This past week I have been on a mission to hire a couple of people for the shoe shop I currently work for. You would think that in this economy, with this many unemployed people, and college students having trouble finding jobs, and basically there being a huge amount of people looking for work, that it would be really easy to find a couple of folks willing to put in a good 40 hours for decent pay. But apparently, hardly anybody really wants a good job, because if they did then they would put in the effort to follow basic instructions and to appear professional. Right??
You would think. But, as I’m wont to say, you would think a lot of things.
In the spirit of… well, a lot of things, I have put together a little instructional for all you College Rebels with all the secrets, straight from the hiring manager’s mouth: How NOT to Get Hired.
1. Don’t read the actual hiring advertisement. Don’t even skim it. Really, the only reason you even need to click the link at all is to get the e-mail address to send your inquiry to.
To enhance this effect, don’t actually send a resume or cover letter, just e-mail the hiring manager with a message inquiring for more information, or just a straightforward “Help me, I need this job!!” will also suffice if you do not wish to be contacted for an interview.
2. Copy and paste the same resume to every half-decent looking job advertisement on Craigslist. It really impresses the hiring manager that you put so little effort into a little resume-tailoring towards the type of job at hand. You could even impress this person more if you include a similarly copied-and-pasted cover letter; see below.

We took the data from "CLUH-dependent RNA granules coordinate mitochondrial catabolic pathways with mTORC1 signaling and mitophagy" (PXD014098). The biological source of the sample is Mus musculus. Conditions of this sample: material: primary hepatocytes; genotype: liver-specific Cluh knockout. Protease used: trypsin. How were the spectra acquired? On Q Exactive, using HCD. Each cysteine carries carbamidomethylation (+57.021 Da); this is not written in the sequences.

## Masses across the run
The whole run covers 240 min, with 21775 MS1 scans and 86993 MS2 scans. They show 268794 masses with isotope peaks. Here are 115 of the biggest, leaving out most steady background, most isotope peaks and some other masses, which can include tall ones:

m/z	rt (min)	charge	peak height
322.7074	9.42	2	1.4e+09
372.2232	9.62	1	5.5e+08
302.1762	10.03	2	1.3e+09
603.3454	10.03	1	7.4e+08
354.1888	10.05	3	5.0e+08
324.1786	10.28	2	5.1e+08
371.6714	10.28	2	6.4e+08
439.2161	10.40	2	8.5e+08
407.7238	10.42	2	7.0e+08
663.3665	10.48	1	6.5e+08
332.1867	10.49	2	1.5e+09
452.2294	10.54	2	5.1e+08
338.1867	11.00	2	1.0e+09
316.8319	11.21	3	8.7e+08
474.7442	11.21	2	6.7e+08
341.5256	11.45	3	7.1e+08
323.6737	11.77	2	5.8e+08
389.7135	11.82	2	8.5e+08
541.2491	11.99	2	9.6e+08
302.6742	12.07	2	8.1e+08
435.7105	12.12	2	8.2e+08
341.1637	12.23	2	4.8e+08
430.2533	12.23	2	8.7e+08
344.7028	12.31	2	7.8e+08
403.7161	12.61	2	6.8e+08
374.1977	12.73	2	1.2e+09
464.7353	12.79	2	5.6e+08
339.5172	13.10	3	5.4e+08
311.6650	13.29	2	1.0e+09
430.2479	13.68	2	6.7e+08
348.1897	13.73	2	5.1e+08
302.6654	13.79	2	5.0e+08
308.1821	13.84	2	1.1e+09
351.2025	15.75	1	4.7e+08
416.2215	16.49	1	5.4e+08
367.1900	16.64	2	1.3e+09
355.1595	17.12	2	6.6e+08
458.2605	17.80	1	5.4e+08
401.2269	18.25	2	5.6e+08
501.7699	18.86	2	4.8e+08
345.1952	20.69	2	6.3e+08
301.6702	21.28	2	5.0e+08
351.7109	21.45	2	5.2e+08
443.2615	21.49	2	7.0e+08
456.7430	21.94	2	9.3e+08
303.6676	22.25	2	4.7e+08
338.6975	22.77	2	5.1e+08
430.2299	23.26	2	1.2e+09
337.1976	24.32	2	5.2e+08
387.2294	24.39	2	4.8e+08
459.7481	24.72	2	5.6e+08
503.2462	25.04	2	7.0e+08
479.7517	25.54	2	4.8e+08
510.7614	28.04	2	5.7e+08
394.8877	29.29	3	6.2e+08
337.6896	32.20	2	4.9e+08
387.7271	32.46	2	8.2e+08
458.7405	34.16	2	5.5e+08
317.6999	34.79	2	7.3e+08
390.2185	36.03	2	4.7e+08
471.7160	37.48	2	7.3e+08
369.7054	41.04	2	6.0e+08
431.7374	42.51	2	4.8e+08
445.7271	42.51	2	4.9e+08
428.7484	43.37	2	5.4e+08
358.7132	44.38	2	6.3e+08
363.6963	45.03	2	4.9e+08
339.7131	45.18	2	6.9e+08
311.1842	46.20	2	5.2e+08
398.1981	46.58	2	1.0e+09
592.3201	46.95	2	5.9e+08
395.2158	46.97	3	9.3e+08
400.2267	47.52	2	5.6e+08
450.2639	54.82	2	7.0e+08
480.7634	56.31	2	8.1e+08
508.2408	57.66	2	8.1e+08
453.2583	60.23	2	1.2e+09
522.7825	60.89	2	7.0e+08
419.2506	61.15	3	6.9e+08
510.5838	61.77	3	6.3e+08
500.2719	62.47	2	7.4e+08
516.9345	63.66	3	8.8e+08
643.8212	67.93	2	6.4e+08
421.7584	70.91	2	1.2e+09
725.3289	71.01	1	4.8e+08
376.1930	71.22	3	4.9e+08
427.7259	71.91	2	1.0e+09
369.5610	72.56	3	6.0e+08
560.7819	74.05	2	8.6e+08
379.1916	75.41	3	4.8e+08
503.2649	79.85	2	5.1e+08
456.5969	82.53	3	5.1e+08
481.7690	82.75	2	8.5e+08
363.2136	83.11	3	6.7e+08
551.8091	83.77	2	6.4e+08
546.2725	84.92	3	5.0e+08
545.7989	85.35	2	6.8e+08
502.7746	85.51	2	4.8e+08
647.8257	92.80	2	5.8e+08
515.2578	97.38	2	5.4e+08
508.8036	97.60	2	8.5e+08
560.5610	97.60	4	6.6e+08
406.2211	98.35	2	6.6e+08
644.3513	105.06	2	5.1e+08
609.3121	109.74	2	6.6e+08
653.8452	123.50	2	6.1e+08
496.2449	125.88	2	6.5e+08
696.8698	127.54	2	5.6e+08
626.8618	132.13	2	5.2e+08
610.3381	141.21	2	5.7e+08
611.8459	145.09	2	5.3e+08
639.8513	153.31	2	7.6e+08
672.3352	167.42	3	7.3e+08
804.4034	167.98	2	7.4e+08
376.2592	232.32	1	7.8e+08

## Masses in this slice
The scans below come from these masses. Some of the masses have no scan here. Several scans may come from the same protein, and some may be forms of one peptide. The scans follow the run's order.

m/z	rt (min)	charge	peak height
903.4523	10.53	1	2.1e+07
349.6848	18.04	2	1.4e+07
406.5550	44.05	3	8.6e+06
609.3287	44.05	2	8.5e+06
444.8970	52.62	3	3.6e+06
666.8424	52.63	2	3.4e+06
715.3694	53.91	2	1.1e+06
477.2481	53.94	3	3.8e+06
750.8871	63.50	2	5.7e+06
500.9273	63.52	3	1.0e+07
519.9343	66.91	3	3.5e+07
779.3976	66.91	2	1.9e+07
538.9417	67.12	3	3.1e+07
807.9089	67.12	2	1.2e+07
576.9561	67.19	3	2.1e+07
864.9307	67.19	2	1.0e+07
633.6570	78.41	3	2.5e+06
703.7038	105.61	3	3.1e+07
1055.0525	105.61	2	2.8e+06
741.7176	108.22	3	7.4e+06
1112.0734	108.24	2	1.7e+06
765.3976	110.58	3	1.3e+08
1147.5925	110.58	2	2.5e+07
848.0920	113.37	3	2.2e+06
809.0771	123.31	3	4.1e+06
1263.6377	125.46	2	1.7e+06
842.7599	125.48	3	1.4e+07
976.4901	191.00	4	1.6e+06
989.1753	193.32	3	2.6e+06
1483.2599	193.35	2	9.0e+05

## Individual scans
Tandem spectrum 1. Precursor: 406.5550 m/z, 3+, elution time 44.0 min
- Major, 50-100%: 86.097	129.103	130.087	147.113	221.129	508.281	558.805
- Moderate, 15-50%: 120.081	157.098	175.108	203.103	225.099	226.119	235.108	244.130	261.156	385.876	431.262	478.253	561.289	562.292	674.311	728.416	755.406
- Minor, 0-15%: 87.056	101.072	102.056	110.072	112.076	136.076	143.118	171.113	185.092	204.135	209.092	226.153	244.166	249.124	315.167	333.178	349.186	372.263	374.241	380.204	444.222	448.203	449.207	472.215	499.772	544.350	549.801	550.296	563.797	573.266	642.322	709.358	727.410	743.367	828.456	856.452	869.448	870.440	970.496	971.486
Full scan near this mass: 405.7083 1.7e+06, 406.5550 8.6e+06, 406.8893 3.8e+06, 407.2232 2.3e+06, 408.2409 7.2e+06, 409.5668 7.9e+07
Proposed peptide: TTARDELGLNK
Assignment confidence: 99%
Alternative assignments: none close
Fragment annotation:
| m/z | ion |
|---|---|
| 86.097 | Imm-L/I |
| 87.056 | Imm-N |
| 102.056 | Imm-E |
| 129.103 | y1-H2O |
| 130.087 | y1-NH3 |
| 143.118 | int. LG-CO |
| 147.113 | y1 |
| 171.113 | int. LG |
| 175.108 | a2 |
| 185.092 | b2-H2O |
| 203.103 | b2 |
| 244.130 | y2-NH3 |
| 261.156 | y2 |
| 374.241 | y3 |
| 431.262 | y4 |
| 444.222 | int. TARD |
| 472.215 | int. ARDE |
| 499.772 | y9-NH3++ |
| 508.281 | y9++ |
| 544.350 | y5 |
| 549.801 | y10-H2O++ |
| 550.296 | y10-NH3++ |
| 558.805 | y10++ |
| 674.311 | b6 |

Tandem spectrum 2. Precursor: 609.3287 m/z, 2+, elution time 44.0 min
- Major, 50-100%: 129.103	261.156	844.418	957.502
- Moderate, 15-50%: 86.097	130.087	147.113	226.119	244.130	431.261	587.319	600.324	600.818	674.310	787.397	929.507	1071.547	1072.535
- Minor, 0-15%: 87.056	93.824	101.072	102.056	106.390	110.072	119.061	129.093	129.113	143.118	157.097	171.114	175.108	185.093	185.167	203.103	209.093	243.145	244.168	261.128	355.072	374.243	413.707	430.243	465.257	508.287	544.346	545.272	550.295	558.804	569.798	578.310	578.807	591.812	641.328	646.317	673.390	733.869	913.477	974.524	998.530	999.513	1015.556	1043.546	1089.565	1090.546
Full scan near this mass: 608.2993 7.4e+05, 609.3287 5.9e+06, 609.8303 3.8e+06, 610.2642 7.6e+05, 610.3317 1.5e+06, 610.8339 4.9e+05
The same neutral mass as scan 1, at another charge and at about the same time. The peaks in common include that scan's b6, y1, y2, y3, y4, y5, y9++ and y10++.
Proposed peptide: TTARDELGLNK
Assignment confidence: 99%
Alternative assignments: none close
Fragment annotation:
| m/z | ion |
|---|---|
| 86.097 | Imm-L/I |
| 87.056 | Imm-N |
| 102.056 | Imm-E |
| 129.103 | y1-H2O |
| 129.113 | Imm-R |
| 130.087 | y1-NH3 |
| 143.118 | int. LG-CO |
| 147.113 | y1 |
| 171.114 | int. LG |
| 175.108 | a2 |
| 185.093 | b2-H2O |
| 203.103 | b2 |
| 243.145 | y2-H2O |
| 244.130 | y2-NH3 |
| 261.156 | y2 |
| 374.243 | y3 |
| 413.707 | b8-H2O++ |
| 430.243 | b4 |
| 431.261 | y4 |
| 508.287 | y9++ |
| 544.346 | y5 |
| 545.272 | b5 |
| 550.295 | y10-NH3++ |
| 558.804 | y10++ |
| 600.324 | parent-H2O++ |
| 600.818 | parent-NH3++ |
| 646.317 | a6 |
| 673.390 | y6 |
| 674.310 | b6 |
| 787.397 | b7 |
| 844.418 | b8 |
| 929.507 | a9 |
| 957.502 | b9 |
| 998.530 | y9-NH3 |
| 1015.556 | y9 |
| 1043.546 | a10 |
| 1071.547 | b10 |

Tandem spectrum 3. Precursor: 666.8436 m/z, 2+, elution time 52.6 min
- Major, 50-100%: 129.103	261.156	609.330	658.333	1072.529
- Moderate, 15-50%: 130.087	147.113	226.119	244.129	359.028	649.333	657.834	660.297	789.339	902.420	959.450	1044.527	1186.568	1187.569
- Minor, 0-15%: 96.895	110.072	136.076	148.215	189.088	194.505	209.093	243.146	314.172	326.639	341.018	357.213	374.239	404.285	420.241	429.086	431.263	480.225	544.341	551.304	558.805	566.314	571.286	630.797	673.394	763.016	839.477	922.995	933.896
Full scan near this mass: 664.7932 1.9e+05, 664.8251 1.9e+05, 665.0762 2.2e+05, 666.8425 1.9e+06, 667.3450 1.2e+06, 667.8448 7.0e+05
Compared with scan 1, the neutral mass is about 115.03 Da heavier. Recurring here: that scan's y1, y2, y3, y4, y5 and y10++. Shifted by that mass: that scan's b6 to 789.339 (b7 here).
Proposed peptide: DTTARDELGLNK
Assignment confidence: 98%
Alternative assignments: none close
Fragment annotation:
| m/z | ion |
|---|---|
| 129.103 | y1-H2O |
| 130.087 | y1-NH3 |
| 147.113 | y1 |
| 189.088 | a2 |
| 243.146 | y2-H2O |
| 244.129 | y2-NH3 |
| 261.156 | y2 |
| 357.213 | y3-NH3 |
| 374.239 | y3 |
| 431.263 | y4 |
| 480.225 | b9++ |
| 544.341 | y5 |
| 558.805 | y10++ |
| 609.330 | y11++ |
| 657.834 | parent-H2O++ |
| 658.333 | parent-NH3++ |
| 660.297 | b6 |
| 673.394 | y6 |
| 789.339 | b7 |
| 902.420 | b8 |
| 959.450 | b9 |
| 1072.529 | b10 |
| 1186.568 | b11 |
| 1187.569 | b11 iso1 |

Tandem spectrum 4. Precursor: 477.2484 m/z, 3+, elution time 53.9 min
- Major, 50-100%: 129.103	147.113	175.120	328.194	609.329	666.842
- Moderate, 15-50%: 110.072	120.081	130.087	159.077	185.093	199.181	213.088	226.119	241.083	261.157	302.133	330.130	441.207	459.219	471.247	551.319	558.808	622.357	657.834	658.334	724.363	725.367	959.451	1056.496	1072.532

3. Write your cover letter and resume using as much disingenuous superfluousness as possible. Don’t include any actual examples from your life or previous jobs/experiences that would actually make your cover letter stand out from all the other cover letters a person receives. When the hiring manager has to look over dozens of cover letter submissions, she really likes to see the same one from “Resumes and Cover Letters for Dummies” over and over again. It makes the process of elimination go faster, after all.
If you get the chance, by the way, never hesitate to add in your cover letter, good key sentences like, “The position requirements and my skills are a perfect match” and “I know that I would be a great fit and would be able to contribute immediately. I am very interested in becoming a part of your team. Your facility would gain an individual who is dependable, motivated, and personable. I would appreciate the opportunity to discuss my skills and experience at a beneficiary meeting.”
— Let’s pause a second here to examine how writing a cover letter like this is not going to land you an interview, at least with me:
- It has no concrete examples to back up any of the claims this person is making. If you wanted to be considered for that ‘beneficiary meeting’, how about: “I would be a great fit because I am a bit of a shoe aficionado and I could easily converse with customers to find out what type of shoe they are really looking for.”
- “I am very interested in becoming a part of your team…. [I am] motivated, and personable.” If you are interested, SHOW me! Write me a cover letter that is detailed towards MY shop! That would also display motivation!